Researcher finds serious Android Market bug

Google applies technical fix to bug, but Jon Oberheide says Android Market should be alerting phone owners when an app is being remotely downloaded via the Web site.

Elinor Mills Former Staff Writer
Elinor Mills covers Internet security and privacy. She joined CNET News in 2005 after working as a foreign correspondent for Reuters in Portugal and writing for The Industry Standard, the IDG News Service and the Associated Press.
Elinor Mills
3 min read
Researcher finds simple bug in Android Market that could have allowed someone to distribute malicious apps on Android phones.
Researcher finds simple bug in Android Market that could have allowed someone to distribute malicious apps on Android phones. Jon Oberheide

Google has fixed a bug in the Android Market that could have allowed attackers to distribute malicious apps to gain control of devices.

"Since the Android Web market was launched earlier this year, it was possible to remotely install arbitrary applications with arbitrary permissions onto a victim's phone simply by tricking them into clicking a malicious link (either on their desktop or phone)," Jon Oberheide, co-founder and chief technology officer at Duo Security (formerly Scio Security), wrote in a blog post today. "The exploit works universally across all Android devices, versions, and architectures."

Oberheide described the XSS vulnerability as "low-hanging fruit" and said he was surprised no one had discovered it before. Such bugs are very common in Web sites.

The Android Market allows people to remotely install new apps on to their Android smartphones while browsing the site on their desktop computers.

"While being able to browse the Android market via your browser on your desktop and push apps to your device is a great win for user experience, it opens up a dangerous attack vector. Any XSS vulnerabilities in the Web market allow an attacker to force your browser into making a 'Post' request that triggers an app installation to your phone," Oberheide wrote. "Since there is no on-device prompt or confirmation for these 'Install_Asset' requests pushed to your phone, an attacker can silently trigger a malicious app install simply by tricking a victim into clicking a link while logged in to their Google account on their desktop or on their phone. The malicious app delivered to the victim's phone can use any and all Android permissions, allowing for all sorts of evil behavior."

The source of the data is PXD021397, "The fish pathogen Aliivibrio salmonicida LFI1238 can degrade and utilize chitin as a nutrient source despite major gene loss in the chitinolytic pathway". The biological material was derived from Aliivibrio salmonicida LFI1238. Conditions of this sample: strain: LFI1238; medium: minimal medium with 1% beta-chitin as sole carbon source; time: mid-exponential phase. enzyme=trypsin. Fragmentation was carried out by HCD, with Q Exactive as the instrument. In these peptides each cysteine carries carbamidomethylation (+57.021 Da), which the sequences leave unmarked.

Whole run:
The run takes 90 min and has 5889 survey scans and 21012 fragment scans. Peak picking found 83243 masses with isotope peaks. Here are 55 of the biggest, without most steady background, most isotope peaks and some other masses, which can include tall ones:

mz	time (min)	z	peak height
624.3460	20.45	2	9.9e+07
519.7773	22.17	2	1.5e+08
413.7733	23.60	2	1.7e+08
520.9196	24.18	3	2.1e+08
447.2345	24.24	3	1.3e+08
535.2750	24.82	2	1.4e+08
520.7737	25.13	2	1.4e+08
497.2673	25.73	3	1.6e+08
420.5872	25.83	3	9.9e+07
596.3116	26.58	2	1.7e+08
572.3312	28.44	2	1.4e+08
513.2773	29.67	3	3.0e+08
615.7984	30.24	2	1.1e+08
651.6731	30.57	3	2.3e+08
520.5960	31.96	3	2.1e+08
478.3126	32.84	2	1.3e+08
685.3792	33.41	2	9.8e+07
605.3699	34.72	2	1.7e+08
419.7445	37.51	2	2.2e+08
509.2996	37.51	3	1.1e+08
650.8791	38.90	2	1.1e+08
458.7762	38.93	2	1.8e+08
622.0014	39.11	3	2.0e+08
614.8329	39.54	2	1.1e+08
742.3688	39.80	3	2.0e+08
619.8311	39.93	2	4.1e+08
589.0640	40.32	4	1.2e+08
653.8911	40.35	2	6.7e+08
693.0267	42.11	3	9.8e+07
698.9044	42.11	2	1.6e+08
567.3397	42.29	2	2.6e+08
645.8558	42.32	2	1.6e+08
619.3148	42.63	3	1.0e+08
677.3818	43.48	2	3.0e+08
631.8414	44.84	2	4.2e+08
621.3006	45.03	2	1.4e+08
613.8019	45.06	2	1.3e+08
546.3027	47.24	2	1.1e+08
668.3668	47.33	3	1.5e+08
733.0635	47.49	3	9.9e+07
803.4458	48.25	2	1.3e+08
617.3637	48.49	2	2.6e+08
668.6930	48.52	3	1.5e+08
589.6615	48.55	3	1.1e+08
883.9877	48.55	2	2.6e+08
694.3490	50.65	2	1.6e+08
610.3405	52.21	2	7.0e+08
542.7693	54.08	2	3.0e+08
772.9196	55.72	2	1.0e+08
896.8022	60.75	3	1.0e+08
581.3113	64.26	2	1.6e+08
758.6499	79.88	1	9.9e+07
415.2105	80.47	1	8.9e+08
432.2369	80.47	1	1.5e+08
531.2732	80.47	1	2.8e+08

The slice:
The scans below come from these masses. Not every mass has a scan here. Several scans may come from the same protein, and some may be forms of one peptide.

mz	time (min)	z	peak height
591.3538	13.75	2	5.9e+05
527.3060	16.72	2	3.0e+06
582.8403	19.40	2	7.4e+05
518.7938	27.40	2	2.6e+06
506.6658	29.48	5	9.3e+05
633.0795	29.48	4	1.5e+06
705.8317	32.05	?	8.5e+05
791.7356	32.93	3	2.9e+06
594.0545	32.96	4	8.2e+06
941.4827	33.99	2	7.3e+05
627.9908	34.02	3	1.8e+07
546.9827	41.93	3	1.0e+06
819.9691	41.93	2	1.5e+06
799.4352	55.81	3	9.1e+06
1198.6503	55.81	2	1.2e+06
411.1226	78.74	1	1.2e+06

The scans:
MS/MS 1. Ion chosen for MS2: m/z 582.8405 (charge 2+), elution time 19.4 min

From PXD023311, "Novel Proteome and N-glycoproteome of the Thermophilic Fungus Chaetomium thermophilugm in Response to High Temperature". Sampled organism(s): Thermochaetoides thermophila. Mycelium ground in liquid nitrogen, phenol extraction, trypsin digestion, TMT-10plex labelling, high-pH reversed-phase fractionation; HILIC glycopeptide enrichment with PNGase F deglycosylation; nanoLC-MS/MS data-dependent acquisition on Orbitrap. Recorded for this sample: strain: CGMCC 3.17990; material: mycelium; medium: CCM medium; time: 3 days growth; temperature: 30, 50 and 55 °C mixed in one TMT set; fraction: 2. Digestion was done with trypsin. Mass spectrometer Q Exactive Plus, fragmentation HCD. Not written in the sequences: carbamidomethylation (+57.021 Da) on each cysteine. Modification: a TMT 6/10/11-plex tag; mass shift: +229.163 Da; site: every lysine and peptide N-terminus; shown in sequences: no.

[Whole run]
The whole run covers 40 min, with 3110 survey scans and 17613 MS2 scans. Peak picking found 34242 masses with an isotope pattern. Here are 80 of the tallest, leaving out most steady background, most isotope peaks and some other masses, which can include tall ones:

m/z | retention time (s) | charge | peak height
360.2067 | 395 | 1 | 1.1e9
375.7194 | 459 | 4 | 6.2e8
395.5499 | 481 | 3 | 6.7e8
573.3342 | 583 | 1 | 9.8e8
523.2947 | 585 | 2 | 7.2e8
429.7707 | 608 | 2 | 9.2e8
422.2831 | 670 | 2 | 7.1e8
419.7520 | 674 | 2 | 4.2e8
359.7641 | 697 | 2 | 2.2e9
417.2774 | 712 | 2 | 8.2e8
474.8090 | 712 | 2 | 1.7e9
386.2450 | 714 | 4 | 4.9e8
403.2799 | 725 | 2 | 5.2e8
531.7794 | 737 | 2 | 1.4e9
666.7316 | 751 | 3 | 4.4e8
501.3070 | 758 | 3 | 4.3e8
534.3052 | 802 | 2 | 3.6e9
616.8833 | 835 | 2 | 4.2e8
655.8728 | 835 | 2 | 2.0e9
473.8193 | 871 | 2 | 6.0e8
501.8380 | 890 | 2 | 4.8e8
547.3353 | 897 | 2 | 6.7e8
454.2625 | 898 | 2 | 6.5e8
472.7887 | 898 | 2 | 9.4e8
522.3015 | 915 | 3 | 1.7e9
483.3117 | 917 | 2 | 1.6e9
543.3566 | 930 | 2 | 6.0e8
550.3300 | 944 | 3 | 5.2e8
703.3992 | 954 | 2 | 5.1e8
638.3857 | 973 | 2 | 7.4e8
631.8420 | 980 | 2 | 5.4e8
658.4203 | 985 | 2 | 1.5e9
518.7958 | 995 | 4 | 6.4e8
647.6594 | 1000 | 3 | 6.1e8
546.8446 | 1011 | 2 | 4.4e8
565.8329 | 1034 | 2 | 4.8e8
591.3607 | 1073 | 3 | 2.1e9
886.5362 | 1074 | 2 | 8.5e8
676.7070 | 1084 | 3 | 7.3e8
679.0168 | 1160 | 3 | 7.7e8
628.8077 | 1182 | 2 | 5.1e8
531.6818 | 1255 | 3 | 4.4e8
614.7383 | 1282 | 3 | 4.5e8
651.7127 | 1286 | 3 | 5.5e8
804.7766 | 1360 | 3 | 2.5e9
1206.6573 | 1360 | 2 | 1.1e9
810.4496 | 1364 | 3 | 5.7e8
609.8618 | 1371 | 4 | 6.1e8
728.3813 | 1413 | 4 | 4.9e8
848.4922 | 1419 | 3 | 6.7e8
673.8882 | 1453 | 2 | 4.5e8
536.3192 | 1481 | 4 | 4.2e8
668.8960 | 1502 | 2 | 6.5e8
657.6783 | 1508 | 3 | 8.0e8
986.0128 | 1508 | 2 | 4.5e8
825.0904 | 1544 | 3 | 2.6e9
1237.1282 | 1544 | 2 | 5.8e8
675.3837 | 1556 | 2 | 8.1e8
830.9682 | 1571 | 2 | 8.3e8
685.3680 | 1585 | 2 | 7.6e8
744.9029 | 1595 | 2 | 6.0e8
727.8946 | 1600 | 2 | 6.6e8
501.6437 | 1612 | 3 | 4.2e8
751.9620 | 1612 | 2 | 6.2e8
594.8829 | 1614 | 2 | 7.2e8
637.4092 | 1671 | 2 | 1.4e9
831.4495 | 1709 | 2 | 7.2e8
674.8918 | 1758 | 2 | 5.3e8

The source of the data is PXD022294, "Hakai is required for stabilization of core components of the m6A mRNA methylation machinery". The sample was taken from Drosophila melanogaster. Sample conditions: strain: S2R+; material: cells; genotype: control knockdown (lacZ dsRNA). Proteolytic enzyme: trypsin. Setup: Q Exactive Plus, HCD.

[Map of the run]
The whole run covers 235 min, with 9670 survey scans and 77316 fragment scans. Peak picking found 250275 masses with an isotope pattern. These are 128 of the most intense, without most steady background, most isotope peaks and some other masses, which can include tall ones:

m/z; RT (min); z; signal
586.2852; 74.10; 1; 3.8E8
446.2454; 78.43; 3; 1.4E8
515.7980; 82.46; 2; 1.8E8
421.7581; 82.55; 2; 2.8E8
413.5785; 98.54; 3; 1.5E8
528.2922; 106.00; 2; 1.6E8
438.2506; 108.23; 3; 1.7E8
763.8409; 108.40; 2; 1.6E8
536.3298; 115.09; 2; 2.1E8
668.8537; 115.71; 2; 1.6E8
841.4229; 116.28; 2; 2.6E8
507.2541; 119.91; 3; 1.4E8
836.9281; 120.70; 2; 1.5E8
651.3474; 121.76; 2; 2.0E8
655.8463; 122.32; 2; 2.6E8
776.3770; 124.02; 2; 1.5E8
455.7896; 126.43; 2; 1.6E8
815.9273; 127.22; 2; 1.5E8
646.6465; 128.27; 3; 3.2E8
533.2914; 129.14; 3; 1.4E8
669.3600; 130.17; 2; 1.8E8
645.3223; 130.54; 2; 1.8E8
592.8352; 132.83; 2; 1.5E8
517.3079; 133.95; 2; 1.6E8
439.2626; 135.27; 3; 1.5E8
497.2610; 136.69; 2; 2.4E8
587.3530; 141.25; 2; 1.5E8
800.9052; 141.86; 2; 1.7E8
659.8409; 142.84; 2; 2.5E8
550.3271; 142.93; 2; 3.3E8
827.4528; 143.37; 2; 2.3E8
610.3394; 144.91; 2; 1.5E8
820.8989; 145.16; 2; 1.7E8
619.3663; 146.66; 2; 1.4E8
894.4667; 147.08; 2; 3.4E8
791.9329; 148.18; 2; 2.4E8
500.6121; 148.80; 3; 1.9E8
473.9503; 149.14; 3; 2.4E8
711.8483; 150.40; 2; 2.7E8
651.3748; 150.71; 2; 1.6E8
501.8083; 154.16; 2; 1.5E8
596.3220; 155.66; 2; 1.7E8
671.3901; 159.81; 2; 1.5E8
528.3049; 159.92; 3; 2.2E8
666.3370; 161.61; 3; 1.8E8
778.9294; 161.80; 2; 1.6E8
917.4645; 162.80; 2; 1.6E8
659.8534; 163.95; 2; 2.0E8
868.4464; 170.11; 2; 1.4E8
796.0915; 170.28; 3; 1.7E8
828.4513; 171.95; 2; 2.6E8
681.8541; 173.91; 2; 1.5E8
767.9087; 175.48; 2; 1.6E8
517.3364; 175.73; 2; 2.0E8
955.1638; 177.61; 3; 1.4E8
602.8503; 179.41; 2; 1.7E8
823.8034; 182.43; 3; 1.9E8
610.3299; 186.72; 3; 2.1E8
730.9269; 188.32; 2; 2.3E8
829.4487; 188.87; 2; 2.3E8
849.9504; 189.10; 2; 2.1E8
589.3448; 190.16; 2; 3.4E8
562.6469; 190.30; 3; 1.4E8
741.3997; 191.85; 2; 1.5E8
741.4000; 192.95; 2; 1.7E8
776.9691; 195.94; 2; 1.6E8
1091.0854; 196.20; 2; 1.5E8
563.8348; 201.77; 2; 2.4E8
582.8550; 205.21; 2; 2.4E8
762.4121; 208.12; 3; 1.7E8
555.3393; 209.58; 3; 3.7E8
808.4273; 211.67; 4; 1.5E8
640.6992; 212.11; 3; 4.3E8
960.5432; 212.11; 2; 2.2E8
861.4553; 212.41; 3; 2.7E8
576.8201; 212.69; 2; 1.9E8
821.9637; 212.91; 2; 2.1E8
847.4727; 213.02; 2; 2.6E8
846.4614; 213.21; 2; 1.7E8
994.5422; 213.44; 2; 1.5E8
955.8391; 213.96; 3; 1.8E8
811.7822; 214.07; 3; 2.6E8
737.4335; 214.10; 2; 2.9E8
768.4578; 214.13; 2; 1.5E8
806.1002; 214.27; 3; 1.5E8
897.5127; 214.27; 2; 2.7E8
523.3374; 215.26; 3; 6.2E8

Google should include a feature that prompts the owner of the phone to confirm via the device the download of any app rather than just allowing them to be remotely installed, Oberheide said in a phone interview with CNET. The Android Market is "not inherently insecure but there is a danger when you start pairing up your desktop computer to your Google account and your mobile device," he said.

Oberheide said he informed Google about the bug in mid-February and that it fixed it a week or so ago.

He bemoaned the fact that after he had reported the bug to Google and been paid $1,337 as reward, he learned that he could have made $15,000 if he had entered it and won in the Zero-Day Initiative's Pwn2Own contest at the CanSecWest security conference this week.

Asked to comment on the matter, a Google representative said: "We enjoy rewarding high-quality Web application security research via our vulnerability reward program. More information can be found here."

The news of the XSS bug comes on the heels of Google announcing last weekend that it had pulled about 58 malicious apps from the Android Market and would remotely wipe them from the approximately 260,000 Android devices that had downloaded them.

Researchers at mobile security provider Lookout also released more details on the malware, dubbed DroidDream, because a string of code that used that term in the software. The malware was configured only to run between 11 p.m. and 8 a.m., when a device owner would likely be asleep or have the phone off, Lookout said in a blog post.

The post describes the malware as a "zombie agent" that gains root permissions and then waits and silently installs a second app that sends information about the device to an outside server.

"When the malware gets on your phone it basically issues a blank check for additional apps to be downloaded," Lookout Chief Technology Officer Kevin Mahaffey said in an interview today. "The sky is the limit in terms of what it could have done because the malware had (complete system administrator) root access."

The free version of Lookout can be used to scan the device to see if it has been infected with the malware. Lookout advises people not to do a factory reset on the device as that may not rid it entirely of the malware. Google's remote "kill switch" will take care of that.